NJ Legislature Moving to Dedicate Natural Resource Damages

December 11, 2018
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New Jersey Legislature is Moving to Dedicate More Than $160 million Received From Two Natural Resource Damage Claims

The New Jersey Legislature is moving to dedicate more than $160 million received from two natural resource damage claims. Given the Murphy Administration’s renewed focus on bringing natural resource damage (NRD) lawsuits, there will likely be more settlement funds to follow.

New Jersey Legislature is Moving to Dedicate More Than $160 million Received From Two Natural Resource Damage Claims

Photo courtesy of Kevin Rajaram (Unsplash.com)

Environmental Settlements Under NJ Constitution

Natural resource damages are intended to compensate the public for the injury to, destruction of, or loss of natural resources. In many cases, these environmental contamination lawsuits can generate large windfalls for the state, with settlements often totaling hundreds of millions of dollars. In the past, funds were used for non-environmental purposes, such as balancing the state budget, which drew the ire of environmental groups and the public.

In 2017, New Jersey voters approved an amendment to the New Jersey Constitution (Article VIII, Section II, paragraph 9) that mandates funds from environmental settlements must be reinvested into anti-pollution efforts. Specifically, all State moneys received from settlements and awards in cases of environmental contamination relating to natural resource damages must be used for certain environmental purposes, which include to repair, replace, or restore damaged natural resources or to preserve the State’s natural resources. The amendment further provides that moneys must be spent in an area as close as possible to the geographical area in which the damage occurred. 

Legislation Earmarks Funds for Natural Resource Restoration Projects

Senate Bill 3310 earmarks settlement monies from two lawsuits involving natural resource damages. The first is N.J. Dep’t of Env. Protection v. Exxon Mobil Corp., 453 21 N.J. Super. 588 (Law Div. 2015), which the Murphy administration maintains is not subject to the 2017 amendment. The bulk of the controversial $225 million settlement with Exxon Mobil was already diverted or used to pay legal fees.

Under the bill, $50 million would be deposited as natural resource damages into the Hazardous Discharge Site Cleanup Fund and appropriated to the DEP for: direct and indirect costs of remediation, restoration, and cleanup; costs for consulting, expert, and legal services incurred in pursuing claims for damages; grants and loans to local governments; and grants to nonprofit organizations.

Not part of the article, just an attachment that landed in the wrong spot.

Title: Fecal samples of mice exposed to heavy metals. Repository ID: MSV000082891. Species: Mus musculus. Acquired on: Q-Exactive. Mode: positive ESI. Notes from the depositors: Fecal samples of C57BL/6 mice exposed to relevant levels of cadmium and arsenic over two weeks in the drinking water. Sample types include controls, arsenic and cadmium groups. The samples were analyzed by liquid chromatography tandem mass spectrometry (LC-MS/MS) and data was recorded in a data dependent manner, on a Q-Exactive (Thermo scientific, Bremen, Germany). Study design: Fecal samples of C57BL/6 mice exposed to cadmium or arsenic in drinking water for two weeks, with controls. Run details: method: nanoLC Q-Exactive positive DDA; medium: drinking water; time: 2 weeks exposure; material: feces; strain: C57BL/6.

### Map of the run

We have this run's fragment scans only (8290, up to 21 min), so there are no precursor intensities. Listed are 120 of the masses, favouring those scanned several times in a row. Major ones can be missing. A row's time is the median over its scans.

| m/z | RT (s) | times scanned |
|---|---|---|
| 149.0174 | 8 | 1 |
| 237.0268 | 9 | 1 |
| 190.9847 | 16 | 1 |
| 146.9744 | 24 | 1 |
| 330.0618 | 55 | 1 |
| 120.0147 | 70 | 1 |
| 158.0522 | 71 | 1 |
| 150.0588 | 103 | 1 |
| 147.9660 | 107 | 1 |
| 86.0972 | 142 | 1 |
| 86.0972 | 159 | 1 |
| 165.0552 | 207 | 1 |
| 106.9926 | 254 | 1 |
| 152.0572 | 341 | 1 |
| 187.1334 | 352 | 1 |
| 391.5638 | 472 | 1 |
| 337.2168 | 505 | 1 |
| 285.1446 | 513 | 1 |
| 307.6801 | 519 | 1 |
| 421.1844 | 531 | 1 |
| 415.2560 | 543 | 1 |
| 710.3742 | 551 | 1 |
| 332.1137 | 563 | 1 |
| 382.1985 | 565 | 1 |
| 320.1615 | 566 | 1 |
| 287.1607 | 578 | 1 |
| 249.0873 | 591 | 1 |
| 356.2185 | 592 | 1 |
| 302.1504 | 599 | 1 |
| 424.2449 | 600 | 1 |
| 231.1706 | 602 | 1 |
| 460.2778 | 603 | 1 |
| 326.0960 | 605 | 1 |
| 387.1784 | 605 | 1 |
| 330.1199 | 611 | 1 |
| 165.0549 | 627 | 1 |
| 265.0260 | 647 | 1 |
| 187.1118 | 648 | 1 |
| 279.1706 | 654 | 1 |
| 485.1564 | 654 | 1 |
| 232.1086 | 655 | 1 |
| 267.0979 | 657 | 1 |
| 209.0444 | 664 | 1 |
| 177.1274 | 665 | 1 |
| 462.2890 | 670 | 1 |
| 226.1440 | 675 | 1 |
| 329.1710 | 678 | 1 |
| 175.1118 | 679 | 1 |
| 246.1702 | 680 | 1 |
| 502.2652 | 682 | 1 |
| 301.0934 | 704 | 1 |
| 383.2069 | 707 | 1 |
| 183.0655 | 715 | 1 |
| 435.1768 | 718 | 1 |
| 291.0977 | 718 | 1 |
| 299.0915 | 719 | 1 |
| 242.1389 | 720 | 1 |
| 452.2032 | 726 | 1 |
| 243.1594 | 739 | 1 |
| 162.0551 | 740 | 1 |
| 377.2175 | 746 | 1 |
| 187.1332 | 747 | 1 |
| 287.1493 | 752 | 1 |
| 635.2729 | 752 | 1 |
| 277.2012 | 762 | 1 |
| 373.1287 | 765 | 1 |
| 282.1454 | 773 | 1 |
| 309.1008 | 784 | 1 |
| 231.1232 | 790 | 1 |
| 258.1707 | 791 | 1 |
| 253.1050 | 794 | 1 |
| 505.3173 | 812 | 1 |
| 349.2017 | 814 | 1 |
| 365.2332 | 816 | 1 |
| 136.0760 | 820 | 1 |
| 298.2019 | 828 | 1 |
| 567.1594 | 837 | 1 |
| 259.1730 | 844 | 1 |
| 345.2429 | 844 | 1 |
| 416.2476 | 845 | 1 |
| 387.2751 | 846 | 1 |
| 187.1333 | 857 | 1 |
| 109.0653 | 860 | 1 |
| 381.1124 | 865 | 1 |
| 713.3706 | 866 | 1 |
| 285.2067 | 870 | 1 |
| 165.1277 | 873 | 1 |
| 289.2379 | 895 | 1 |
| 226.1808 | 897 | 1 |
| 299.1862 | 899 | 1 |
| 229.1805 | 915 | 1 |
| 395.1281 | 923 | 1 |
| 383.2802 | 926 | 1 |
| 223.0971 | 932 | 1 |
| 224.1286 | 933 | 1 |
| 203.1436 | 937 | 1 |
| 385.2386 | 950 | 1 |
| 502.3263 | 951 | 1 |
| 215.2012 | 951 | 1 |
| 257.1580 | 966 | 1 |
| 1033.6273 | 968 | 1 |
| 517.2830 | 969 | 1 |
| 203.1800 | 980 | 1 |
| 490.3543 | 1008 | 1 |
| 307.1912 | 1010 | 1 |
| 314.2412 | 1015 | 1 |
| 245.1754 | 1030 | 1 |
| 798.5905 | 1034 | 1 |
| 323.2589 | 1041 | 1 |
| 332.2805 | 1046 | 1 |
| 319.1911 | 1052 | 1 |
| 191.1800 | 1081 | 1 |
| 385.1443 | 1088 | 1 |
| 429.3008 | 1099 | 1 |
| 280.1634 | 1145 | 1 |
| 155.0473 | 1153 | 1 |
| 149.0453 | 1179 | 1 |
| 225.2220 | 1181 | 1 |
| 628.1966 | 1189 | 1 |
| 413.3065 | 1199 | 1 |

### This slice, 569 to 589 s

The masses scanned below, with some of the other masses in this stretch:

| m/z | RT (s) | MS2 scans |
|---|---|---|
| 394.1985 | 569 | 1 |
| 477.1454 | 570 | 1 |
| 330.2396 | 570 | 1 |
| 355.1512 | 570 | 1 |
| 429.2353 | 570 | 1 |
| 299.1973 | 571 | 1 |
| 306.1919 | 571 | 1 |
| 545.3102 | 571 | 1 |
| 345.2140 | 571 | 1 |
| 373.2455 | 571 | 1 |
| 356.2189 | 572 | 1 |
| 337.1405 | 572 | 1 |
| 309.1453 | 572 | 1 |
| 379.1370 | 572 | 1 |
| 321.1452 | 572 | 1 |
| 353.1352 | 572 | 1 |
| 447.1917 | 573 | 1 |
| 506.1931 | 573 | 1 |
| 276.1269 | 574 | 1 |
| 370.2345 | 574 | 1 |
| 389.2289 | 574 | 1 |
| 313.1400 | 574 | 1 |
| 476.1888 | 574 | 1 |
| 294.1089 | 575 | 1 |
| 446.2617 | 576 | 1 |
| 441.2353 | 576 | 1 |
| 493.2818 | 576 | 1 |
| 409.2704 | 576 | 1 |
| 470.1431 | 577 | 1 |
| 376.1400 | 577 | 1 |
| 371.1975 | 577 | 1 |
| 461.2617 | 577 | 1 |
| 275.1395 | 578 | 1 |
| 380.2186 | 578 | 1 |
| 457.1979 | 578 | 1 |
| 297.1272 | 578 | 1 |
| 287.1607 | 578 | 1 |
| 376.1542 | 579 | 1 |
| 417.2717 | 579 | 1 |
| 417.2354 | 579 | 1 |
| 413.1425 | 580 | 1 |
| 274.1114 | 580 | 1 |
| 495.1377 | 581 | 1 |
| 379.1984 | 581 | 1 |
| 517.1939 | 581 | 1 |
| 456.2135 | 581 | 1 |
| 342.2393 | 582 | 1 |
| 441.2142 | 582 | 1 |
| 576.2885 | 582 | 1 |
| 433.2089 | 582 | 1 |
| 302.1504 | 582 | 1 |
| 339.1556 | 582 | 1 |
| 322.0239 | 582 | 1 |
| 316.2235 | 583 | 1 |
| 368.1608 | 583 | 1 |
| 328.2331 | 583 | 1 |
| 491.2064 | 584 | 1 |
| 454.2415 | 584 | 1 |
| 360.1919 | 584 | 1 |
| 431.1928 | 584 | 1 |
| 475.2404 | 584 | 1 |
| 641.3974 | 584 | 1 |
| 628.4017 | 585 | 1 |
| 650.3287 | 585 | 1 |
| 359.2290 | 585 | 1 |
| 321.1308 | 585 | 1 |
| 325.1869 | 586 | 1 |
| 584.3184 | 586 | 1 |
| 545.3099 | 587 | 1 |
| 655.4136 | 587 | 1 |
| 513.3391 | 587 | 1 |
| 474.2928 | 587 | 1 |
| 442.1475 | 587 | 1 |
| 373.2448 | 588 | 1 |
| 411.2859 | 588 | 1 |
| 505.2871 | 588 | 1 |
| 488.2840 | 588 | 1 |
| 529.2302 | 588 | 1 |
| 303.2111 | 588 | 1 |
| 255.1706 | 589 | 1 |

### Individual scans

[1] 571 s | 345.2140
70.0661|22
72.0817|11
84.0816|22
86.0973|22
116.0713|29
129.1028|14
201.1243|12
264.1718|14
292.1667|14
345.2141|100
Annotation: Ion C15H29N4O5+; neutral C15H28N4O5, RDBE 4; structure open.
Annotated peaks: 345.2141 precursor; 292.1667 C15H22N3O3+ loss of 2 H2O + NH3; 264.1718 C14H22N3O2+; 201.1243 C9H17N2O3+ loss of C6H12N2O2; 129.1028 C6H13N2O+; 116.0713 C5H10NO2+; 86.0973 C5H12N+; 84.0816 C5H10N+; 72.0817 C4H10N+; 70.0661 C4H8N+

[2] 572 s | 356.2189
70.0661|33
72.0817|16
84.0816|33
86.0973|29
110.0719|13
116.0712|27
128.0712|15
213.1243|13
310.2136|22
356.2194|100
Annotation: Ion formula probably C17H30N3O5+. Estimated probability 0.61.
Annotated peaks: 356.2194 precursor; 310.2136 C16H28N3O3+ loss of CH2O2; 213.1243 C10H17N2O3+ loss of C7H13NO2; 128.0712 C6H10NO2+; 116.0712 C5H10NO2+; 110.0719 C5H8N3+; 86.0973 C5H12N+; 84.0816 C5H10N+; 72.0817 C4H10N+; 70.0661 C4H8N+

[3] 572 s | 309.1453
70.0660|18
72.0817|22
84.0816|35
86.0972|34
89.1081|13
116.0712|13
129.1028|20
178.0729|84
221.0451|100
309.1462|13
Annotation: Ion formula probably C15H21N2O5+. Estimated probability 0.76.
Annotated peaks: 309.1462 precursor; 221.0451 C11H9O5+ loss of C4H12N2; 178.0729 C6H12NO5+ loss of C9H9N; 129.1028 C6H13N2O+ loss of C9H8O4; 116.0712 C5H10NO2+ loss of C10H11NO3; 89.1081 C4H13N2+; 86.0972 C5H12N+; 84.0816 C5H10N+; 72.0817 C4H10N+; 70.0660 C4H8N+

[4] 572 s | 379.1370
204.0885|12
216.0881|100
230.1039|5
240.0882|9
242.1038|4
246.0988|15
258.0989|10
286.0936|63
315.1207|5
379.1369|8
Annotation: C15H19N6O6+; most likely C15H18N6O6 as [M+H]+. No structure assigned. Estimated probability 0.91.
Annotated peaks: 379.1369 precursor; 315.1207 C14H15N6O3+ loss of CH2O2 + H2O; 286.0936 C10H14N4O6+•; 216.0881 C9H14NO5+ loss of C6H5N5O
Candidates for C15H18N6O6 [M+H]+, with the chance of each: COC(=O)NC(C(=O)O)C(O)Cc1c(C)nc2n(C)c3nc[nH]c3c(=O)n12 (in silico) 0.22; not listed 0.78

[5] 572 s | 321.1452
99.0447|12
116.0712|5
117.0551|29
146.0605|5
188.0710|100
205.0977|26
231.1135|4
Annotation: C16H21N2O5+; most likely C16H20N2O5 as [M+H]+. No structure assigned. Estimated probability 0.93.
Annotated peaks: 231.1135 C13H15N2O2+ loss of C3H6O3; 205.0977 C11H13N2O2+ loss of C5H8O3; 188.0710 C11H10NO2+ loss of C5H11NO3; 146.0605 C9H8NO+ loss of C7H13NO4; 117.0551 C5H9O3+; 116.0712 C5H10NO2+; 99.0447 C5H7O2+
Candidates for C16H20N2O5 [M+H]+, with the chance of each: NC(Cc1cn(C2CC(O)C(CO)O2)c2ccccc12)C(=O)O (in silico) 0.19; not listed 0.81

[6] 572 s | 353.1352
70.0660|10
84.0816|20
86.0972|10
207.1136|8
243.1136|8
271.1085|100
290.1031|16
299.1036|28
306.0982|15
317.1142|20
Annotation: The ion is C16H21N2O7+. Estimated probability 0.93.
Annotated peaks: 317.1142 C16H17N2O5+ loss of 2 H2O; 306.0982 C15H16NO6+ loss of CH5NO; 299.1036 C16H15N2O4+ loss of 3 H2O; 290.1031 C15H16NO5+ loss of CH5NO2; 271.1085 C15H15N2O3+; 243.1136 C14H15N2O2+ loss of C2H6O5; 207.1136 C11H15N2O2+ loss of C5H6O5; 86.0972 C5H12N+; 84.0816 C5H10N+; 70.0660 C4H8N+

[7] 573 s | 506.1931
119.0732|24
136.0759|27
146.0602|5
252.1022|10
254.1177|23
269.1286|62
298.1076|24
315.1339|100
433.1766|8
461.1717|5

Senate Bill 3310 also appropriates more than $110 million from funds recovered in connection with claims made by the State in N.J. Dep’t of Env. Protection v. Atlantic Richfield Co., et al., No. 37 08 CIV 00312 (S.D.N.Y.), which involved groundwater pollution caused by three oil companies. Those natural resource damages revenues would be deposited in the Natural Resources Damages – Constitutional Dedication account. The bill identifies several projects to receive funds, including Cape May Point Saltwater Intrusion Mitigation and Habitat Restoration ($30 million); Atlantic White Cedar Forest Watershed Restoration ($19 million); and Hudson-Raritan Estuary Water Quality Infrastructure/CSO Improvements ($10 million).

While environmental groups are happy that funds are finally going towards restoration efforts, they have raised concerns that the monies are not dedicated to areas damaged by the pollution. “The bill is too vague on where the money is going to go,’’ said Jeff Tittel, director of the New Jersey Sierra Club. “We want to make sure the funding for restoration projects is going directly to areas impacted by Exxon.’’

Increased Risk for NRD Suits

Additional NRD suits are likely on the horizon. In August, for the first time in a decade, New Jersey filed six new lawsuits seeking to recover natural resource damages. As detailed in greater depth in a prior post, Attorney General Gurbir S. Grewal and Department of Environmental Protection (DEP) Commissioner Catherine R. McCabe called it a “new day” for environmental enforcement in New Jersey.

“This is the largest single-day environmental enforcement action in New Jersey in at least a decade,” Attorney General  Gurbir Grewal said in a press statement. “Today is just the beginning. We are going to hold polluters accountable – no matter how big, no matter how powerful, no matter how long they’ve been getting away with it. And we’re sending a message to every company across the state: if you pollute our natural resources, we are going to make you pay.”

The uptick in NRD lawsuits strongly suggests that the Murphy Administration plans to aggressively pursue natural resource damages. Given that such damages can often outweigh the costs of remediation, businesses should closely monitor the state’s new NRD initiative and contact a knowledgeable New Jersey environmental law attorney to discuss any concerns.

If you have questions, please contact us

If you have any questions or if you would like to discuss the matter further, please contact me, Dan McKillop, at 201-806-3364.